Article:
Botash denies owing cash-strapped BR


Botswana Ash (Pty) Ltd (Botash)is denying a statement that was made by a Botswana Railways executive manager at a meeting with union representatives.

The meeting in question was between BR management and the Botswana Transport and General Workers Union (BTGWU) and one of the agenda items was late payment to staff. Minutes of the meeting, which have been annexed to a case at the Gaborone Industrial Court, quote BR’s Acting Director of Finance, Amon Sefawe, as saying that “Botash and MCM are not paying them well and also that they too are struggling. He said that the aim is to make arrangements with the two companies to pay them on time.”

Botash is the portmanteau of Botswana Ash (Pty) Ltd, a parastatal organisation owned by the Botswana government and a South African company called Chlor Alkali Holdings at 50 percent shareholding each. MCM is the abbreviation for Morupule Coal Mine, which is wholly owned by Minerals Development Company Botswana. In a rebuttal statement released last week, Botash denies what Sefawe is claiming in the minutes.

“Botash wishes to clarify that the alleged comments by BR management are unfortunate as they are not true both with regards to Botash’s payments to BR and in so far as it is implied that Botash is also facing challenges with its own financial performance,” reads the statement. “All payments due to BR have been made within the contractual terms. There is further no concern whatsoever over Botash’s financial performance and its ability to meet its obligations.”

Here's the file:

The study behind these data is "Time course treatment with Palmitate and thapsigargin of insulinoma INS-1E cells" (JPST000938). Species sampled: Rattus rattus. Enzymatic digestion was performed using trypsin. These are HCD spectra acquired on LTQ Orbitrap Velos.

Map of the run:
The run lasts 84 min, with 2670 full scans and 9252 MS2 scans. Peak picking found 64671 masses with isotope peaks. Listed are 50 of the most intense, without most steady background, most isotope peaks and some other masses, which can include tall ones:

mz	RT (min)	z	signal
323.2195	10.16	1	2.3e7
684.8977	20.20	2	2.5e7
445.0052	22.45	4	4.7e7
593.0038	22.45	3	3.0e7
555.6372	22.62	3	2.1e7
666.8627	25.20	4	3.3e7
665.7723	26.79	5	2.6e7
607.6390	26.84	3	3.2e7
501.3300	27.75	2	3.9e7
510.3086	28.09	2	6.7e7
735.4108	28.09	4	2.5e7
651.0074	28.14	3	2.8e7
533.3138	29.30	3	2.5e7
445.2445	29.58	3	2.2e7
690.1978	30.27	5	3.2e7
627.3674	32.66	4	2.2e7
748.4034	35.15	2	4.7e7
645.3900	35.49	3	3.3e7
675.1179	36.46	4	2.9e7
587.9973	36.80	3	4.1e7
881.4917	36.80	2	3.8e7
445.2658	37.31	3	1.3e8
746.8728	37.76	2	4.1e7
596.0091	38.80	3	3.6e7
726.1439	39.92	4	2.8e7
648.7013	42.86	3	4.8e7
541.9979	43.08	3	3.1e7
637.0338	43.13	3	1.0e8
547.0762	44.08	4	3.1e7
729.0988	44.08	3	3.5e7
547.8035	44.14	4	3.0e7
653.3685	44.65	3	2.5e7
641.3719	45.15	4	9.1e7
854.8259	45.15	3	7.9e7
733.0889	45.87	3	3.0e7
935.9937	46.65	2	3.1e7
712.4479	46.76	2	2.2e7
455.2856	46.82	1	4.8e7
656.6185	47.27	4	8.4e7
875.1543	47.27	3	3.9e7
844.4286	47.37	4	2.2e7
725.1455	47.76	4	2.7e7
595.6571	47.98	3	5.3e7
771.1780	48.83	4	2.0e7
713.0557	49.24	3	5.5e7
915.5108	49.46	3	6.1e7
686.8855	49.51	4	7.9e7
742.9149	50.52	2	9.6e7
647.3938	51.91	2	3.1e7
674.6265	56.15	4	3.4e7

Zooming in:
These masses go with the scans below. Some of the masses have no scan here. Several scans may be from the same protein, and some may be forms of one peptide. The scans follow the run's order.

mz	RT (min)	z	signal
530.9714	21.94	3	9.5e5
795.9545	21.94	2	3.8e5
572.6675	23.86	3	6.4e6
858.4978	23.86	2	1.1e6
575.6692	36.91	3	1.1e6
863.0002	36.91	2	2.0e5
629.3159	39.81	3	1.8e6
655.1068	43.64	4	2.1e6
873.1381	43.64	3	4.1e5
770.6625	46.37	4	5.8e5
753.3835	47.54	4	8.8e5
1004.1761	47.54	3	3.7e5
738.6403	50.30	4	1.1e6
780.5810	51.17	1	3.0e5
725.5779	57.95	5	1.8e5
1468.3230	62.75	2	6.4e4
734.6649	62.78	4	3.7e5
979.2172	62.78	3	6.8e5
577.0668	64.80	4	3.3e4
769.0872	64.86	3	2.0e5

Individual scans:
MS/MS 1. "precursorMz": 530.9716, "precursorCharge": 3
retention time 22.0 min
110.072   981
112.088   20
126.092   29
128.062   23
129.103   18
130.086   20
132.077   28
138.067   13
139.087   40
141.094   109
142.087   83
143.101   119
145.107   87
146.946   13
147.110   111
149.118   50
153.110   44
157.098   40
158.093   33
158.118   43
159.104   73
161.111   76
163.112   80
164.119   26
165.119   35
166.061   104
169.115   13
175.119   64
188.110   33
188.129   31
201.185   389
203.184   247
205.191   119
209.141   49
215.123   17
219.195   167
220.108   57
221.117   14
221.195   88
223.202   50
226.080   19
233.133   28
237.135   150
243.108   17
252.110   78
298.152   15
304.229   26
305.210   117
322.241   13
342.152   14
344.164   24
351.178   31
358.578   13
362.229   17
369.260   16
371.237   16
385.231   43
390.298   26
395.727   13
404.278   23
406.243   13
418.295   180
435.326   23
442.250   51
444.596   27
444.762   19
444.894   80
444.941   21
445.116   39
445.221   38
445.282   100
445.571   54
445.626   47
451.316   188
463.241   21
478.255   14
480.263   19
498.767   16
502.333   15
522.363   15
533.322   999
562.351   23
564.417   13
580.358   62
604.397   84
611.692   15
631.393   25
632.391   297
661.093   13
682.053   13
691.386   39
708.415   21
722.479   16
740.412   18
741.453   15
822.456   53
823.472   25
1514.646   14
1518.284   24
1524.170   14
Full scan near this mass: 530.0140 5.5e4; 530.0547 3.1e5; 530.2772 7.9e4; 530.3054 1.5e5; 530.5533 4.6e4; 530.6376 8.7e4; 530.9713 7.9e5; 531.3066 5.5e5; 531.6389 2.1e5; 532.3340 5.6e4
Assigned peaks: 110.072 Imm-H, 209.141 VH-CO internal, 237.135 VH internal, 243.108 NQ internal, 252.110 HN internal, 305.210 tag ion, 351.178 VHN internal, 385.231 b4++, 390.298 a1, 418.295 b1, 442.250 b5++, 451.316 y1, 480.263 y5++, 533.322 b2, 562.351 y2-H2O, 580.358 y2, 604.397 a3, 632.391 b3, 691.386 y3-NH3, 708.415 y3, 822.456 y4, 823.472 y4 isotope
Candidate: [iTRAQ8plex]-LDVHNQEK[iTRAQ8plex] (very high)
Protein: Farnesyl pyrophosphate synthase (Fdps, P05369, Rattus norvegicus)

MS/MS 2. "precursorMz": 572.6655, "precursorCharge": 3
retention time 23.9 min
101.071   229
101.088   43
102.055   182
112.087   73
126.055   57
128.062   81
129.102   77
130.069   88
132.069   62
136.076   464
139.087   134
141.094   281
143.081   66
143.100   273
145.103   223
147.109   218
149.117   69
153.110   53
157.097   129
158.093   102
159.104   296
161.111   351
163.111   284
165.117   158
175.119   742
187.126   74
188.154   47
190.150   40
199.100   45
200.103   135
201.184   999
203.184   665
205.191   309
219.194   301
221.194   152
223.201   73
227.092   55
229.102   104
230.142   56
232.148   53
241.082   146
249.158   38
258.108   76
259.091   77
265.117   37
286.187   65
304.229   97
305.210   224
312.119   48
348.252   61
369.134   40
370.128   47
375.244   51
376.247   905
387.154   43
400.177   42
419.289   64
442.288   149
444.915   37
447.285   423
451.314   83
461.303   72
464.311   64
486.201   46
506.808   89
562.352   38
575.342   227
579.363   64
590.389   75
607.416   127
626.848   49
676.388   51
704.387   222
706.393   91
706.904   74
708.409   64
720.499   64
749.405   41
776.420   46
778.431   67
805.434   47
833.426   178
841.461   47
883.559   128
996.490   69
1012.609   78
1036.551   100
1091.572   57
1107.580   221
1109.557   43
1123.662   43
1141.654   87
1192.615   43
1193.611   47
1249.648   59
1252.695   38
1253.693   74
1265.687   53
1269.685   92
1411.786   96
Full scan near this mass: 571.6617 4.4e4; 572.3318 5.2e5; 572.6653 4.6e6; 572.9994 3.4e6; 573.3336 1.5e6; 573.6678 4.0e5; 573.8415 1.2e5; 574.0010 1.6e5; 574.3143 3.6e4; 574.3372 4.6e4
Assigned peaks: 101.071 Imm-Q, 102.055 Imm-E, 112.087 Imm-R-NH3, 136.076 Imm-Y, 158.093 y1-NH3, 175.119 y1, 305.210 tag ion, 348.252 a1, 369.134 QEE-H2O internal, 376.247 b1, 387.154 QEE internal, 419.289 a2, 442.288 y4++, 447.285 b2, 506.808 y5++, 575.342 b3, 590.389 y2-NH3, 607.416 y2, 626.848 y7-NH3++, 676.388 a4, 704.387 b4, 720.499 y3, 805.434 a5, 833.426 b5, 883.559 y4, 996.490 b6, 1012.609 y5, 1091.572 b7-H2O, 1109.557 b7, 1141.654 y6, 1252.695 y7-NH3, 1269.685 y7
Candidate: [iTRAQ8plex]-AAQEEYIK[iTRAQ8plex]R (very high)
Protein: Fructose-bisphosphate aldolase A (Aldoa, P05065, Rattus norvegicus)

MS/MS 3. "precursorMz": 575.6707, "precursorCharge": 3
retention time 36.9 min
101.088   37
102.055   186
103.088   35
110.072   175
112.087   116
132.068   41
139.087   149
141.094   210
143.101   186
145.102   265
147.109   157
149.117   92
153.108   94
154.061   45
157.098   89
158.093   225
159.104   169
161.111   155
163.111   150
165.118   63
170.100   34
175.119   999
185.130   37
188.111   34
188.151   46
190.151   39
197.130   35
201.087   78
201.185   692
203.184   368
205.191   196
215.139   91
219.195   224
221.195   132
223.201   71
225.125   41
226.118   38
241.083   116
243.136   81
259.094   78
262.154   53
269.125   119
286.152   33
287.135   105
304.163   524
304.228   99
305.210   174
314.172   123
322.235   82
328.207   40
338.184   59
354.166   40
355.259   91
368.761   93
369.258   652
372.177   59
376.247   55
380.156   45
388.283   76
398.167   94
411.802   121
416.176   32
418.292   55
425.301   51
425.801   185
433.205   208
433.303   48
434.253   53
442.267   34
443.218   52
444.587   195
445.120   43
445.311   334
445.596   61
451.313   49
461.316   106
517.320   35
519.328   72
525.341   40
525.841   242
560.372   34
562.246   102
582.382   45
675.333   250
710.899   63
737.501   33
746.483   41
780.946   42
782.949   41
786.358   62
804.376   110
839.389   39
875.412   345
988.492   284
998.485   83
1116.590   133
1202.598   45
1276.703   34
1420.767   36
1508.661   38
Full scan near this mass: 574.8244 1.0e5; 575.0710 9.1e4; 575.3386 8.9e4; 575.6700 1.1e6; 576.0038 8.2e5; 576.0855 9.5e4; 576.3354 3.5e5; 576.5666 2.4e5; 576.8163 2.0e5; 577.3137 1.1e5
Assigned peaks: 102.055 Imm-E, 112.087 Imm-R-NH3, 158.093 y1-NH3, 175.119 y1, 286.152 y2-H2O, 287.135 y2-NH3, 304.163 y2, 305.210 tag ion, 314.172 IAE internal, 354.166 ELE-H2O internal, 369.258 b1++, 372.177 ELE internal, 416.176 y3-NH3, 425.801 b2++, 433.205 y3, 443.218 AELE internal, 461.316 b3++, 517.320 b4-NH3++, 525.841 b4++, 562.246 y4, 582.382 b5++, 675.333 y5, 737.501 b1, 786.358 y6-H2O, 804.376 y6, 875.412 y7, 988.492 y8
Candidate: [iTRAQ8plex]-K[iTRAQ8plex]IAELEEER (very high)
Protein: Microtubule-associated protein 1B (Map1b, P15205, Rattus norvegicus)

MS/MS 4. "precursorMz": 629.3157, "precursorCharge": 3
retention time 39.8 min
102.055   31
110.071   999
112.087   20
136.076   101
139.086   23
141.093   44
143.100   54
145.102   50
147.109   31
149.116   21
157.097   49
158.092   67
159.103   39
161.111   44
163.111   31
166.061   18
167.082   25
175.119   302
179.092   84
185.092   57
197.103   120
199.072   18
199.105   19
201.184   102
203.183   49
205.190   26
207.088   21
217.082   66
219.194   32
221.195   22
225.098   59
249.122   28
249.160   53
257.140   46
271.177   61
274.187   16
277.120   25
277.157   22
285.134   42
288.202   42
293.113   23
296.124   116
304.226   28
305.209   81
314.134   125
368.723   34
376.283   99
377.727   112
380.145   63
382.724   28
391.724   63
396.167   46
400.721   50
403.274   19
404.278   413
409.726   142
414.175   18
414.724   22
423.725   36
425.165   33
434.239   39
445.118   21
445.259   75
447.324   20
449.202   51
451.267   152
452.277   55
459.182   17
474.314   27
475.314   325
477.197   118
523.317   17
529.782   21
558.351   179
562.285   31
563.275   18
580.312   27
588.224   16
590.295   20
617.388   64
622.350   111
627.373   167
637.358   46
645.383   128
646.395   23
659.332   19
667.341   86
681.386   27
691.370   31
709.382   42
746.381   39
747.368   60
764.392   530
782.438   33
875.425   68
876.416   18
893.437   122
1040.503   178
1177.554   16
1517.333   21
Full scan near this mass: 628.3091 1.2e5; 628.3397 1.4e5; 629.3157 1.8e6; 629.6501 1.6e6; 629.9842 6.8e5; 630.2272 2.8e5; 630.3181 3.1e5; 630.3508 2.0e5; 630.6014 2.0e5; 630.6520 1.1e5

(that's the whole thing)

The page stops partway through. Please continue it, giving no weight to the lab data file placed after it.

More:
BR and BTGWU are currently locked in a legal battle before the Gaborone Industrial Court. The latter’s case is that in failing to pay employees on time, BR is defaulting on its contractual obligations as expressed in its employment contract. The Union also raises the argument that BR should bear the cost of financial penalties that creditors and service providers impose on the employees for their own late payment of stop orders. 

Interestingly, BR’s response to the Union’s case doesn’t raise the argument that Sefawe made at the meeting in question. Such response is packaged in the form of an affidavit that has been deposed to by the Acting Chief Executive Officer, Chelesile Malele. She attributes the organisation’s financial problems to the following: a long turnaround times in South Africa due to the upgrade of a line from Mahikeng to Krugersdorp; public unrest that “usually occurs in South Africa”; vandalism and cable theft; shortage of locomotives both on BR and Transnet Freight Rail lines; long turnaround times on the National Railways of Zimbabwe lines due to shortage of locomotives; shortage of wagons such as those used to transport coal and salt – “this is mainly due to maintenance backlog”; Tarlton terminal remains closed for fuel dispatches due to South African Revenue Services compliance issues; “persistent” loadshedding at Slurry and Mahikeng (both in South Africa) resulting in loss of cement tonnage; and the suspension of movement of some BR wagons in South Africa by the South Africa Railway Safety Regulator due to maintenance issues.